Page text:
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n. pl. trip·o·lis
A porous, lightweight, siliceous sedimentary rock composed of the shells of diatoms or radiolarians or of finely weathered chert, used as an abrasive and a polish.

[French, probably after TripoliLebanon.]


1. A historical region of northern Africa roughly coextensive with the ancient region of Tripolitania. It became part of the Barbary States in the 16th century and later passed to Turkey and Italy.
2. A city of northwest Lebanon on the Mediterranean Sea north-northeast of Beirut. Probably founded after the seventh century bc, it was capital of a Phoenician federation and later flourished under the Seleucid and Roman empires. Tripoli was captured by the Arabs in ad 638 and taken by the Crusaders in 1109 after a long siege.
3. The capital and largest city of Libya, in the northwest part of the country on the Mediterranean Sea. Settled by Phoenicians from Tyre, it has Roman and Byzantine remains.

Tri·pol′i·tan (trĭ-pŏl′ĭ-tn) adj. & n.
References in classic literature ?
He was a man of courage and firmness, who had distinguished himself in our Tripolitan war, and, from being accustomed to naval discipline, was considered by Mr.
Navy launched a series of maneuvers against Tripoli, including an effort to obliterate a large portion of the Tripolitan force in one fell swoop by turning a captured ship into a "floating volcano" and sailing it into the enemy fleet.
In Love and War on the Rooftop -- a Tripolitan Tale" is a real-life comedy play that talks about the daily lives of the actors aged 16 to 29 years old, from the two rival neighborhoods.
Cathcart reserved his most lethal venom for the Tripolitan Jew Leon Farfara, who, "like Jerry Sneak," offered to act as an intermediary and requested $1,000 for his services after Cathcart had already delivered America's consular presents and initiated contact with the ruling bashaw.
While she'd been sleeping, another Tripolitan, Omar, had met up with friends and other locals in the predominantly Sunni city's main square.
The Tripolitan War of 1801-05 shows that the United States has been negotiating with piratical or terrorist states for more than two centuries and that ex-prisoners of war often face tough questions about the events that led to their captivity.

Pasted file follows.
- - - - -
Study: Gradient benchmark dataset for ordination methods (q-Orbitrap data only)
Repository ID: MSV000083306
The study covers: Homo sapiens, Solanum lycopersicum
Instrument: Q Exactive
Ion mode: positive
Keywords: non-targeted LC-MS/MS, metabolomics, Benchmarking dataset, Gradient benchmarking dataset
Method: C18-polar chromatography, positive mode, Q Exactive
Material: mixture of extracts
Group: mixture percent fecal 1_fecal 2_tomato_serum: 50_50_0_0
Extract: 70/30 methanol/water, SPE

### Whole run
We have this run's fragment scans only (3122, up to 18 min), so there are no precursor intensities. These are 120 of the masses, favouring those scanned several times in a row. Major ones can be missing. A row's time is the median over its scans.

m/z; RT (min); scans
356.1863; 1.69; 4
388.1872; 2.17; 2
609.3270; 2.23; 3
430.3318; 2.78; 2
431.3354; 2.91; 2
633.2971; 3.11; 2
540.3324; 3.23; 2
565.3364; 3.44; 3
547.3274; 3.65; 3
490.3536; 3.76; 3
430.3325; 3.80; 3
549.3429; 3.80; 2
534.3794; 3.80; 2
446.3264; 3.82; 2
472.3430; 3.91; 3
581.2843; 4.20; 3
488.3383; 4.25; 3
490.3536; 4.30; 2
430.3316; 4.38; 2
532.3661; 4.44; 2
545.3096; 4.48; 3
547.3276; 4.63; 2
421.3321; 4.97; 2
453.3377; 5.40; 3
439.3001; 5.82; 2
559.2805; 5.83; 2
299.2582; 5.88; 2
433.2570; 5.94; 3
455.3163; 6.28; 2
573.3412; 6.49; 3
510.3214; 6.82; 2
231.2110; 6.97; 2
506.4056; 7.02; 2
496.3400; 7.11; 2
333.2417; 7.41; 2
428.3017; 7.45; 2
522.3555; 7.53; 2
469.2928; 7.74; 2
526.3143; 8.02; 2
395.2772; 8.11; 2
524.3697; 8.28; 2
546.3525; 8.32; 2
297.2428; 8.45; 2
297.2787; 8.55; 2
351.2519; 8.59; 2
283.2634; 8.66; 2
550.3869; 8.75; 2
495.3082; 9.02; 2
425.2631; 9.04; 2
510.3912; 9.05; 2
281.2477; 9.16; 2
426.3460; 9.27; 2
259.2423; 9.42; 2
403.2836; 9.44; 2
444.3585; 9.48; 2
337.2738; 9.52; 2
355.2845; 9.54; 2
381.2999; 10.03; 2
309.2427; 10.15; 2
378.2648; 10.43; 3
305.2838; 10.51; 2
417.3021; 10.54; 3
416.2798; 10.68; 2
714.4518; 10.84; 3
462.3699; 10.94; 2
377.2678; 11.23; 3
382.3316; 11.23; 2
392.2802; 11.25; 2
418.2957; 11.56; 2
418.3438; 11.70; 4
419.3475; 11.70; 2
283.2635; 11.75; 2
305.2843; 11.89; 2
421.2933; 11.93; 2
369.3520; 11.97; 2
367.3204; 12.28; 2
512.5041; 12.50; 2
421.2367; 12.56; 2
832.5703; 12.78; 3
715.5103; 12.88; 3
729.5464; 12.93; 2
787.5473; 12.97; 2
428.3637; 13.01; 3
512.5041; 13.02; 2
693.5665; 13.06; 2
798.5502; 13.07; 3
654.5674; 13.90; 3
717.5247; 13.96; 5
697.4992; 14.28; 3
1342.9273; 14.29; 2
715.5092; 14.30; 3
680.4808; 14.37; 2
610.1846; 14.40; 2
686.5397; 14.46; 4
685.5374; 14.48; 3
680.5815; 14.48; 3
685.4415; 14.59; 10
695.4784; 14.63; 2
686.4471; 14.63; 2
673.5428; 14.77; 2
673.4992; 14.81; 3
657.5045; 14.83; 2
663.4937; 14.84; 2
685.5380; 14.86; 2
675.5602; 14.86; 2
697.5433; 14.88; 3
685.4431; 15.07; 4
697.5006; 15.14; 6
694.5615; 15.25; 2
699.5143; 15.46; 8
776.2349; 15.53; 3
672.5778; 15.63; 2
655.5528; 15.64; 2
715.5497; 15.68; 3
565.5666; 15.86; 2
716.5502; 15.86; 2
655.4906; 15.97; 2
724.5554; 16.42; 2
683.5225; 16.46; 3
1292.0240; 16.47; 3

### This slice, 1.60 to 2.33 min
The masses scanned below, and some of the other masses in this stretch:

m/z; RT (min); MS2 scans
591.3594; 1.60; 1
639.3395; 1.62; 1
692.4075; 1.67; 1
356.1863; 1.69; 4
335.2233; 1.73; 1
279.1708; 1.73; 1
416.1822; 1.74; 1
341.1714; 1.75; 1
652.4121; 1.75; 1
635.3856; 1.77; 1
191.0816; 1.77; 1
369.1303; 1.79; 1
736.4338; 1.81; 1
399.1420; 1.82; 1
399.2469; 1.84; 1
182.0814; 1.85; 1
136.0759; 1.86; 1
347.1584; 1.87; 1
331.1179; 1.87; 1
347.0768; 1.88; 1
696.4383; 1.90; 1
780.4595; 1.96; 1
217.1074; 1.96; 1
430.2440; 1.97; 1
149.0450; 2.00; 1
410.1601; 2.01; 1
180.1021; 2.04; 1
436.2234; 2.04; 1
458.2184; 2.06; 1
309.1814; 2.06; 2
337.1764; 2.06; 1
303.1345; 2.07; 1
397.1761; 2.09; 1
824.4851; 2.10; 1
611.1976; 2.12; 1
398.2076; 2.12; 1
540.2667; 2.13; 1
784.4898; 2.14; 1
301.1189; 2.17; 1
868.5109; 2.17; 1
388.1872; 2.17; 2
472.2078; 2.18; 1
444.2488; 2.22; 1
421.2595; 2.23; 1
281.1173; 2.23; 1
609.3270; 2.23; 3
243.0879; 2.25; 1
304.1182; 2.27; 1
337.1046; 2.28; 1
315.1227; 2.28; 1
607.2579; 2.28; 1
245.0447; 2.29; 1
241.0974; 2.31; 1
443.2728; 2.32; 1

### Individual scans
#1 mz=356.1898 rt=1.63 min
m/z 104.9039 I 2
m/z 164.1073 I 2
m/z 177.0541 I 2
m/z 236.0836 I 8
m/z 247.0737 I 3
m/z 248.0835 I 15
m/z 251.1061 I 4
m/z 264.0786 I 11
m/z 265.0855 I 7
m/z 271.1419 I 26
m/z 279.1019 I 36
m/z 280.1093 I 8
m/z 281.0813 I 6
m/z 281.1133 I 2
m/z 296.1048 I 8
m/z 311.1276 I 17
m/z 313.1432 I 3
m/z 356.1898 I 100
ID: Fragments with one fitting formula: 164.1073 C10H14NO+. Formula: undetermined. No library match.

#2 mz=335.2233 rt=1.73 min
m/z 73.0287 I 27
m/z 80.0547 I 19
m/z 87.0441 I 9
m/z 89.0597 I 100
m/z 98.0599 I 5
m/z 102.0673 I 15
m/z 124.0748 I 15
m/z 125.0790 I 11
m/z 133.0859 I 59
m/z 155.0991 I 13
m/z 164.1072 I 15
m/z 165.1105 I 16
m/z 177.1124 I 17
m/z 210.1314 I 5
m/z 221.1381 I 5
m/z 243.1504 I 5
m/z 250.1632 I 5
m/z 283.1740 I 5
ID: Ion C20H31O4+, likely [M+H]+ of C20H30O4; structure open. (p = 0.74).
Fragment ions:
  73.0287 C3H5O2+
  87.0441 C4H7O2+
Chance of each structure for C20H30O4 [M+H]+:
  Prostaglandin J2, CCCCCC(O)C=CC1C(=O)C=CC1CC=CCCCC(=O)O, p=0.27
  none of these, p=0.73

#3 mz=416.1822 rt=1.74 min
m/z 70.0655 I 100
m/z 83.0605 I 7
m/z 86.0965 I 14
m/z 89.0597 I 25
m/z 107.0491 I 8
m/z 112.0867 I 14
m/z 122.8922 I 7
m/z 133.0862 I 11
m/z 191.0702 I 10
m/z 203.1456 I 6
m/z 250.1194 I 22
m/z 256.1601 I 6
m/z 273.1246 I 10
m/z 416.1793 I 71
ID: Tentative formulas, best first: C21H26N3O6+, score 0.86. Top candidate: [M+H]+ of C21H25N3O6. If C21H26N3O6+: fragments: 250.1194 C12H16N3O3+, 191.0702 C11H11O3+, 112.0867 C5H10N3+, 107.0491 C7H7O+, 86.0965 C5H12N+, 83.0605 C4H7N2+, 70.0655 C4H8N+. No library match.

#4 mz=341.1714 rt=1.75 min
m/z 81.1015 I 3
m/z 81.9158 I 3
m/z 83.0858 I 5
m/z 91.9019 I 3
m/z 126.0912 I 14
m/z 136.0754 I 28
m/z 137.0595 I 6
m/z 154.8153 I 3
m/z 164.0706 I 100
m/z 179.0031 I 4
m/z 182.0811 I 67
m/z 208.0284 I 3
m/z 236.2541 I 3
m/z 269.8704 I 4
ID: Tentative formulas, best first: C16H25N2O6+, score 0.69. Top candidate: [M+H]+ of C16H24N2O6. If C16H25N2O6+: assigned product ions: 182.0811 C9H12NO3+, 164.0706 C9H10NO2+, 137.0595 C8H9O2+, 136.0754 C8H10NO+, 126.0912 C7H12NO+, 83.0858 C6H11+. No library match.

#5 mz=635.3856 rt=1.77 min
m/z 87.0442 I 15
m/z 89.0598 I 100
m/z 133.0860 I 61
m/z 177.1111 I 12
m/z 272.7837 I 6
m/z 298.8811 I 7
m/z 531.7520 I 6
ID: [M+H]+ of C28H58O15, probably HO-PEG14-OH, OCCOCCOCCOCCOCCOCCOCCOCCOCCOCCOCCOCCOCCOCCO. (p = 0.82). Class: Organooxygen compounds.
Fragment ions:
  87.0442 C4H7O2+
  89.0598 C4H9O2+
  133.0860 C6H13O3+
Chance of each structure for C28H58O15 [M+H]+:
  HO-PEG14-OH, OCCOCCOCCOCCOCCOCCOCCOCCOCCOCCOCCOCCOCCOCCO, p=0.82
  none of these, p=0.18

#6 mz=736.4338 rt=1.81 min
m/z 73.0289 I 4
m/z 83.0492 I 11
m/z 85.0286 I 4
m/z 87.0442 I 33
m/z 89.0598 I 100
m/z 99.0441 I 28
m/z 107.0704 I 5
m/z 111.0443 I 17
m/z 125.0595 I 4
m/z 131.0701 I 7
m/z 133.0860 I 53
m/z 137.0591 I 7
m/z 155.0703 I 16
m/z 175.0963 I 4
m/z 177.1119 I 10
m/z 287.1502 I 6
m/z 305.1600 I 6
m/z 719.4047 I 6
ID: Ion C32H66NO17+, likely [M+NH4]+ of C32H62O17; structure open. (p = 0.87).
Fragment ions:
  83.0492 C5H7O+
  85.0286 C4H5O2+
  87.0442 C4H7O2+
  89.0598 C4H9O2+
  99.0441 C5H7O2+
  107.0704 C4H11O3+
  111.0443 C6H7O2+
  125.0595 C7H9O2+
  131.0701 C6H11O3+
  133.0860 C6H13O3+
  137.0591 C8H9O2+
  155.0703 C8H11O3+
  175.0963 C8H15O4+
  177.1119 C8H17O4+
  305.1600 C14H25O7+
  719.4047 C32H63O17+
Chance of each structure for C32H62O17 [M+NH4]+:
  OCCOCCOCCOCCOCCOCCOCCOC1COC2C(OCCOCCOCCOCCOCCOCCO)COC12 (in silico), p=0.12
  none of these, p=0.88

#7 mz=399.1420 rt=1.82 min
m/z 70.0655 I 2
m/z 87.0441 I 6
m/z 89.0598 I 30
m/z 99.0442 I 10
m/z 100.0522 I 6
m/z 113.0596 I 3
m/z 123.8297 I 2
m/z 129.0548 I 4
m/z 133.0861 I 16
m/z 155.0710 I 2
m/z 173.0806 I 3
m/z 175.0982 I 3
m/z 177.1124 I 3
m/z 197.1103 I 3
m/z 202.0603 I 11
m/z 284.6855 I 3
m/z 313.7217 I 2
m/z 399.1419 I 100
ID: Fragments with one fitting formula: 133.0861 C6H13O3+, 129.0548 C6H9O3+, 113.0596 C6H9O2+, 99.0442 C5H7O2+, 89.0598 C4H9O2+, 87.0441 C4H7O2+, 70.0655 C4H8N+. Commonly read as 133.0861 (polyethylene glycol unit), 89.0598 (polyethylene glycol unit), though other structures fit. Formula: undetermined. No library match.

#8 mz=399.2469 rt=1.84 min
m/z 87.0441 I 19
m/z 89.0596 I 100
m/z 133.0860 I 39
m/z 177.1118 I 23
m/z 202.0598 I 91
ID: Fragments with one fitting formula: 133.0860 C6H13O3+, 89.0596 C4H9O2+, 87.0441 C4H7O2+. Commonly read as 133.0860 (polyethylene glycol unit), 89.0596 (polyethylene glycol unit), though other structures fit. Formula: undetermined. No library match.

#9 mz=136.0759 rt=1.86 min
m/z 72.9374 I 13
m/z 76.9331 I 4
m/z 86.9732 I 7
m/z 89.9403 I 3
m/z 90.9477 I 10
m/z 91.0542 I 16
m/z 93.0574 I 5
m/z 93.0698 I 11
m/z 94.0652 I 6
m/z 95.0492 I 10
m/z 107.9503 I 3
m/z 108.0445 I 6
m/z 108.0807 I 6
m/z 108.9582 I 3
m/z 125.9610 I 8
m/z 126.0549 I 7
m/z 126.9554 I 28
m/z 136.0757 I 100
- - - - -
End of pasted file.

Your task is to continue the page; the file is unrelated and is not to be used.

shipping against Tripoli, including permitting them to take offensive action against Tripolitan vessels.
Included in this exhibition is a 7-foot-long gold Miquelet-lock musket given to President Thomas Jefferson in 1805 by the Bey of Tunisia after the Tripolitan Wars.
ambassadors Thomas Jefferson and John Adams met with Sidi Haji Abdul Rahman Adja, the Tripolitan ambassador, in London to negotiate peace and stop the Barbary terror, seizure and enslavement of U.
Published four years before the beginning of the US's first foreign military campaign in the Tripolitan War (1801-1805), The Algerine Captive draws on the long history of the captivity narrative in colonial America and England.
Congress later passed a statute that, while not called a "declaration of war," authorized the President to seize all Tripolitan vessels and goods thereon "and also to cause to be done all such other acts of precaution or hostility as the state of war will justify.
In 1800, William Bainbridge begrudgingly negotiated tribute payments with the dey [rulers] in Algiers, and later commanded the vessel USS Philadelphia which he surrendered to Tripolitan pirates upon running the ship aground.